Right-sized followers of Jesus – with Mike Bullard

Right-sized followers of Jesus – with Mike Bullard

Recently I was able to attend a seminar with Steve Cuss who has written the book “Managing Leadership Anxiety.” From Steve’s writings, it is obvious that we all experience anxiety in our leadership settings. We are likely to exhibit an anxious response when we find ourselves in a spot where we don’t know what to do next or find ourselves outside our comfort zone. When that happens, what do we do?

For some of us, we respond to the anxiety by becoming larger, louder, more aggressive, more structured in our approach. We figure that, if we control the situation, then the anxiety will likely go away and we can fix the situation. Whilst this might seem like the response of a strong leader, it can often diminish the voice of others and remove many good options from the table because we took control and didn’t let anyone else have a say or have a go. The surge of adrenaline and activity we feel as we take control can cover the anxiety over. We made sure the situation was resolved. But the anxiety is likely to come up again – we’ve just pressed it down. We are likely, if a similar situation comes up, to diminish the voice and contribution of others in our desire to keep things together and under control.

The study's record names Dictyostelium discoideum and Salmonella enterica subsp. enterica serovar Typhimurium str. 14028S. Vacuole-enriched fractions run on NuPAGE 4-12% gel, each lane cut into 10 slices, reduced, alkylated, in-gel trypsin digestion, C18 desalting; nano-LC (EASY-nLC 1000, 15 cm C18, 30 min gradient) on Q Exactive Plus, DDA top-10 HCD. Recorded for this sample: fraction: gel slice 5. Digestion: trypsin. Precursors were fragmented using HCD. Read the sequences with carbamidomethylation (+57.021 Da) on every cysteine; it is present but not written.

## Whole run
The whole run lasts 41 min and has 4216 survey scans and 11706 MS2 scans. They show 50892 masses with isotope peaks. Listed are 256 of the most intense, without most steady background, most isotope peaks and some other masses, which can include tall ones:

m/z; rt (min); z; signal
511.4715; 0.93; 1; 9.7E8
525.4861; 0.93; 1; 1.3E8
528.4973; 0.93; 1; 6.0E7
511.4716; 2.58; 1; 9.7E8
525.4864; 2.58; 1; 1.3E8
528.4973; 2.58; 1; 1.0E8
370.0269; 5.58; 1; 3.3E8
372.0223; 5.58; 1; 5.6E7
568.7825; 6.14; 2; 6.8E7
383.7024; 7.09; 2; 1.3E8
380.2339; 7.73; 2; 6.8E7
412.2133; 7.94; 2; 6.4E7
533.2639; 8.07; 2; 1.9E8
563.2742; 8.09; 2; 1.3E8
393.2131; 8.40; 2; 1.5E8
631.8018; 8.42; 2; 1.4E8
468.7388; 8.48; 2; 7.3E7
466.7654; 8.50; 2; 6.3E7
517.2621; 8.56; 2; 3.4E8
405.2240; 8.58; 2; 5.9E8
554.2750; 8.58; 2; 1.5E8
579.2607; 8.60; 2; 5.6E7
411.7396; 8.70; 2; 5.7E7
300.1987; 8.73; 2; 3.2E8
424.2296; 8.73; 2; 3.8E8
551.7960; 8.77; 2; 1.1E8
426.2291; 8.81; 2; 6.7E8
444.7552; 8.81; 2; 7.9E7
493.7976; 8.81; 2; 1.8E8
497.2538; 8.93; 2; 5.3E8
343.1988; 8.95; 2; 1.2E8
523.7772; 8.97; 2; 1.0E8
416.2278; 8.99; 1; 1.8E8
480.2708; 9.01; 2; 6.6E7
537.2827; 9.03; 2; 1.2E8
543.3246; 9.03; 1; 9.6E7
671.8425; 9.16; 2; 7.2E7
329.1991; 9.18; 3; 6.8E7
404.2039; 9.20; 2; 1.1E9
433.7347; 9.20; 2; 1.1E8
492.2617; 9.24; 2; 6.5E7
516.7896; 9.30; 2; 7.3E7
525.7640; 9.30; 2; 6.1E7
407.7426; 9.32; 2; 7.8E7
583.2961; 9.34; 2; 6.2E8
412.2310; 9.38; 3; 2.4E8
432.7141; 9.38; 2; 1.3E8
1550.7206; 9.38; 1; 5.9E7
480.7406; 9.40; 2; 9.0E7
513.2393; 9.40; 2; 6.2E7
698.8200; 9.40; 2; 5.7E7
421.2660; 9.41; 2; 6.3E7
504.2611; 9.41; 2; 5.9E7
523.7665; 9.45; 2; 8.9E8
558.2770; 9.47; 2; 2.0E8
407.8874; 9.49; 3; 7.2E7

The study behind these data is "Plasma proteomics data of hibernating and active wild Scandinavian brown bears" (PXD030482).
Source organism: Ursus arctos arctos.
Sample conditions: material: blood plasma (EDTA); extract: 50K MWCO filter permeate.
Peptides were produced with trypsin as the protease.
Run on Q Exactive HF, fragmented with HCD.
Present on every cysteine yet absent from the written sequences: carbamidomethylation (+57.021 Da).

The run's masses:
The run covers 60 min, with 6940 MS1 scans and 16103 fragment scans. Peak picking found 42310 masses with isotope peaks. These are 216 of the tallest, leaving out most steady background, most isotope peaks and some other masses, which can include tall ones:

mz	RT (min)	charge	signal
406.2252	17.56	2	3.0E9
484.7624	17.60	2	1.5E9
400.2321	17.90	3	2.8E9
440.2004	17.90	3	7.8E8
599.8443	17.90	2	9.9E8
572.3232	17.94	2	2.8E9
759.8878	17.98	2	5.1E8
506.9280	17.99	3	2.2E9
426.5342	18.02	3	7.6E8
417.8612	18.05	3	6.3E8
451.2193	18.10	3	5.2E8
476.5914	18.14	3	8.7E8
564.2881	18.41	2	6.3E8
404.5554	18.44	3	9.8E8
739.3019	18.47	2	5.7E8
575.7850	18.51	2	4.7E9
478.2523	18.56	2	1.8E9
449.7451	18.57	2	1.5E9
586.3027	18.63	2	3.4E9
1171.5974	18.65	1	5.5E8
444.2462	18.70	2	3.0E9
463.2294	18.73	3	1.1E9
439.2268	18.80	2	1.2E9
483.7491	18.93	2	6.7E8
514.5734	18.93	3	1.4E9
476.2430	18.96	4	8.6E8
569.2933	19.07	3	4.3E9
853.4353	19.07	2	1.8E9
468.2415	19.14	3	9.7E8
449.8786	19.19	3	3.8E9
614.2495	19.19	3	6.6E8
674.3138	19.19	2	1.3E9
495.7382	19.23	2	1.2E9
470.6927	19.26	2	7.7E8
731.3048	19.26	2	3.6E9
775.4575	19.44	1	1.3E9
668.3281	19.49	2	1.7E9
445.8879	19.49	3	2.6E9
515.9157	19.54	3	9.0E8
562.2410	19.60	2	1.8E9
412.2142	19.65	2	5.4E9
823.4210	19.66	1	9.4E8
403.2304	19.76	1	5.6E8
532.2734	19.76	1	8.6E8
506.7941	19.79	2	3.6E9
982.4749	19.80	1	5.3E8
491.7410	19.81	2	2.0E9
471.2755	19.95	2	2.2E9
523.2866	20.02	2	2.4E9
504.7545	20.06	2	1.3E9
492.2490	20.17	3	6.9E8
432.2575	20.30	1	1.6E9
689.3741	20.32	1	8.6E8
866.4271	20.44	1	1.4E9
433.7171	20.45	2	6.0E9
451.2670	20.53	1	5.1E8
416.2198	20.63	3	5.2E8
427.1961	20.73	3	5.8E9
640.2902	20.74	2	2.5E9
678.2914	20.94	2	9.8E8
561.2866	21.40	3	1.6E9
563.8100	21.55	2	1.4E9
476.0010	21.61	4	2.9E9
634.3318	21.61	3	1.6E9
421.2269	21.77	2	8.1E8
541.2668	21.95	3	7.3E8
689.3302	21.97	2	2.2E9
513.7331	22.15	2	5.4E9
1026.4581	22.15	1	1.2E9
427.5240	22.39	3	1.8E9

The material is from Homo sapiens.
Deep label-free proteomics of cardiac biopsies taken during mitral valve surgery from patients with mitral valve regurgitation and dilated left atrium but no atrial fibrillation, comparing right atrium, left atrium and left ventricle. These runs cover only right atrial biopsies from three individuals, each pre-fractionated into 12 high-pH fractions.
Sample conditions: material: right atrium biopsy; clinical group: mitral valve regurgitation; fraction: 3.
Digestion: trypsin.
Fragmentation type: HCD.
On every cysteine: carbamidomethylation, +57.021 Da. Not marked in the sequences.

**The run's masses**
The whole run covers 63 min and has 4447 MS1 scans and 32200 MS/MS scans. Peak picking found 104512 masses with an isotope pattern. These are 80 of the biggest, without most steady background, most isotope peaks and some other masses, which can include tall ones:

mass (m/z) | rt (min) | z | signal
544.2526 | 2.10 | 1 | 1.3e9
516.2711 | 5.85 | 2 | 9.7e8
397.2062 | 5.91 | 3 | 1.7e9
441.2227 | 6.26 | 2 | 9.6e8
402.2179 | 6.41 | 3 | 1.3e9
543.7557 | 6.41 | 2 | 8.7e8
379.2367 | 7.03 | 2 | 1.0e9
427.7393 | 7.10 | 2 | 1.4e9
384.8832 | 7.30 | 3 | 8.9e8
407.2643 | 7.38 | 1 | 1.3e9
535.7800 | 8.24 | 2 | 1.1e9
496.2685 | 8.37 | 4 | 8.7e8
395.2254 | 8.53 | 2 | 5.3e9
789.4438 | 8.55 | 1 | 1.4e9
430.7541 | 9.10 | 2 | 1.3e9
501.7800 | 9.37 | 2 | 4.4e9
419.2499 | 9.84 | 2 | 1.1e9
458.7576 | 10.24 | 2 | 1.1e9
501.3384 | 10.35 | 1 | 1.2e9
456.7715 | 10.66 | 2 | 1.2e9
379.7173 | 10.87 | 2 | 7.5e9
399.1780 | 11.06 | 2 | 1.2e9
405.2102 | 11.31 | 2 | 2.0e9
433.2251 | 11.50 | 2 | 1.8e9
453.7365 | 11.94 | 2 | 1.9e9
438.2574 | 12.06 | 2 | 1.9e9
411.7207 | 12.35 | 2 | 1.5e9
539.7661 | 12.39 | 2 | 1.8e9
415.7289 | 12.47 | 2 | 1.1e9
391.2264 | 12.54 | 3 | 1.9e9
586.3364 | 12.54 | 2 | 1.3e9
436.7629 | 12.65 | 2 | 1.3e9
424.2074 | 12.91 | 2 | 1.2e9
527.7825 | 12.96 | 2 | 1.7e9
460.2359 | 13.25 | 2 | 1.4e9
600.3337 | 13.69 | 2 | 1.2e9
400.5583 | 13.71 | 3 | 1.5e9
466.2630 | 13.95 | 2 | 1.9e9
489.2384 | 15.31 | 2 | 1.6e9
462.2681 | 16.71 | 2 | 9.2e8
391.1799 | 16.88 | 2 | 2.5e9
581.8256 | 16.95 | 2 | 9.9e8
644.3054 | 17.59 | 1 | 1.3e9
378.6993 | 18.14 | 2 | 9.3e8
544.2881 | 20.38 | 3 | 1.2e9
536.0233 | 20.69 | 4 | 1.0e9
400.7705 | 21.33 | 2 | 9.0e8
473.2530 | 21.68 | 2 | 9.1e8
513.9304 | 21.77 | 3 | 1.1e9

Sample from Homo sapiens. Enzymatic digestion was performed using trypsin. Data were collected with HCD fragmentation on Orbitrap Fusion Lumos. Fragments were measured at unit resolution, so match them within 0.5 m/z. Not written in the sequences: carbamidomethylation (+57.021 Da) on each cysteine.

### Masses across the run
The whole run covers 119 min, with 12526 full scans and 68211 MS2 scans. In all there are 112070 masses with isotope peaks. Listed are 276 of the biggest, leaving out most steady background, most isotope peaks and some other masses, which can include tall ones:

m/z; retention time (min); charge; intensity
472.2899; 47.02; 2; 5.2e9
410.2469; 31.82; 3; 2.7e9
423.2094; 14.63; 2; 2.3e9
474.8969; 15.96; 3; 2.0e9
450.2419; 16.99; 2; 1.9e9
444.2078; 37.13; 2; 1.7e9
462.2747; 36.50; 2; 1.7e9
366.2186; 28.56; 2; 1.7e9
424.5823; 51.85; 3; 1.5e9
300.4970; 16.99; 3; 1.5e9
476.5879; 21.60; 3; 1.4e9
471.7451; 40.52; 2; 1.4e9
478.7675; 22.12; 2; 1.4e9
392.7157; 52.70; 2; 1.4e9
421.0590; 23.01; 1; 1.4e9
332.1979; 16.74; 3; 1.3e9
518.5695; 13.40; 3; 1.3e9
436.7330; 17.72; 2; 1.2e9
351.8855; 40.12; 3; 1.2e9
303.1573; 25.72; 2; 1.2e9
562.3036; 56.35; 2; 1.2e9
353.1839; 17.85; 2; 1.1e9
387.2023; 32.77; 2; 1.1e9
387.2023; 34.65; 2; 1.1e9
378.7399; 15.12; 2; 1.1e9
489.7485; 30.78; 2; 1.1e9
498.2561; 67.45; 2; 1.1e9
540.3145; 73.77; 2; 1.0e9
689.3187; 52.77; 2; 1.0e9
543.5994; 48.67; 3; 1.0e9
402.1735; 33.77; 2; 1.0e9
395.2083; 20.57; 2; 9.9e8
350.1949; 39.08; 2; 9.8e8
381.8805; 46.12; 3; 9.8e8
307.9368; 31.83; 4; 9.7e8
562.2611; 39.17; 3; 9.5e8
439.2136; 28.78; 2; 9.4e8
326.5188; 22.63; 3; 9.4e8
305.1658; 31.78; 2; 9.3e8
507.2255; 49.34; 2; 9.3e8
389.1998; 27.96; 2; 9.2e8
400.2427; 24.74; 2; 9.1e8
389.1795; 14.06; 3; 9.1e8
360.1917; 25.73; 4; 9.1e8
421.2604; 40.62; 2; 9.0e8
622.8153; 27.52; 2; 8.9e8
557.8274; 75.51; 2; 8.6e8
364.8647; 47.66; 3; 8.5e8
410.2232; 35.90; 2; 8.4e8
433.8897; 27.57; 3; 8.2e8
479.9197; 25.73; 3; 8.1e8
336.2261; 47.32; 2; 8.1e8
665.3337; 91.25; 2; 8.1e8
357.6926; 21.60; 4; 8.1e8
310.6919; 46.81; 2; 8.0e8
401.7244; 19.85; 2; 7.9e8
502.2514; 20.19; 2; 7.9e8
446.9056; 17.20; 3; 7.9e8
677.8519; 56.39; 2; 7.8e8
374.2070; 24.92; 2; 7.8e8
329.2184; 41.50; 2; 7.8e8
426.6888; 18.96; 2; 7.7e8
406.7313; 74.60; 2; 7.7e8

Other people manage anxiety by shrinking back, withdrawing, not offering their opinion. The anxious feelings act to shut us down. Others might then have to step in and cover our role if we are leaders. We become smaller, quieter, less prominent. If others are depending on us for direction, we will likely fail them. 

Both the “becoming larger” and the “becoming smaller” responses to anxiety are unhelpful. What Jesus needs is “right-sized” followers. Not those who become larger. Not those who become smaller. But those who acknowledge that they experience anxiety, are able to recognise it, and draw upon the comfort and security they have in Christ to respond even in their anxious state.

As David said in Psalm 23:5 “You prepare a table before me in the presence of my enemies.” Note that the enemies are not taken away. God may choose not change the situation that causes us anxiety. But, even in the situation, we can experience the “prepared table.” We haven’t had to destroy our enemies by controlling them or shutting them down, nor have we had to run from them. Instead, we’ve been able to think, and act, and experience God’s grace even when our anxiety is present. This gives us another option – we don’t have to take control, we don’t have to run. We can take a stand, and experience God’s grace, and be equipped to lead even in the midst of the anxious situation.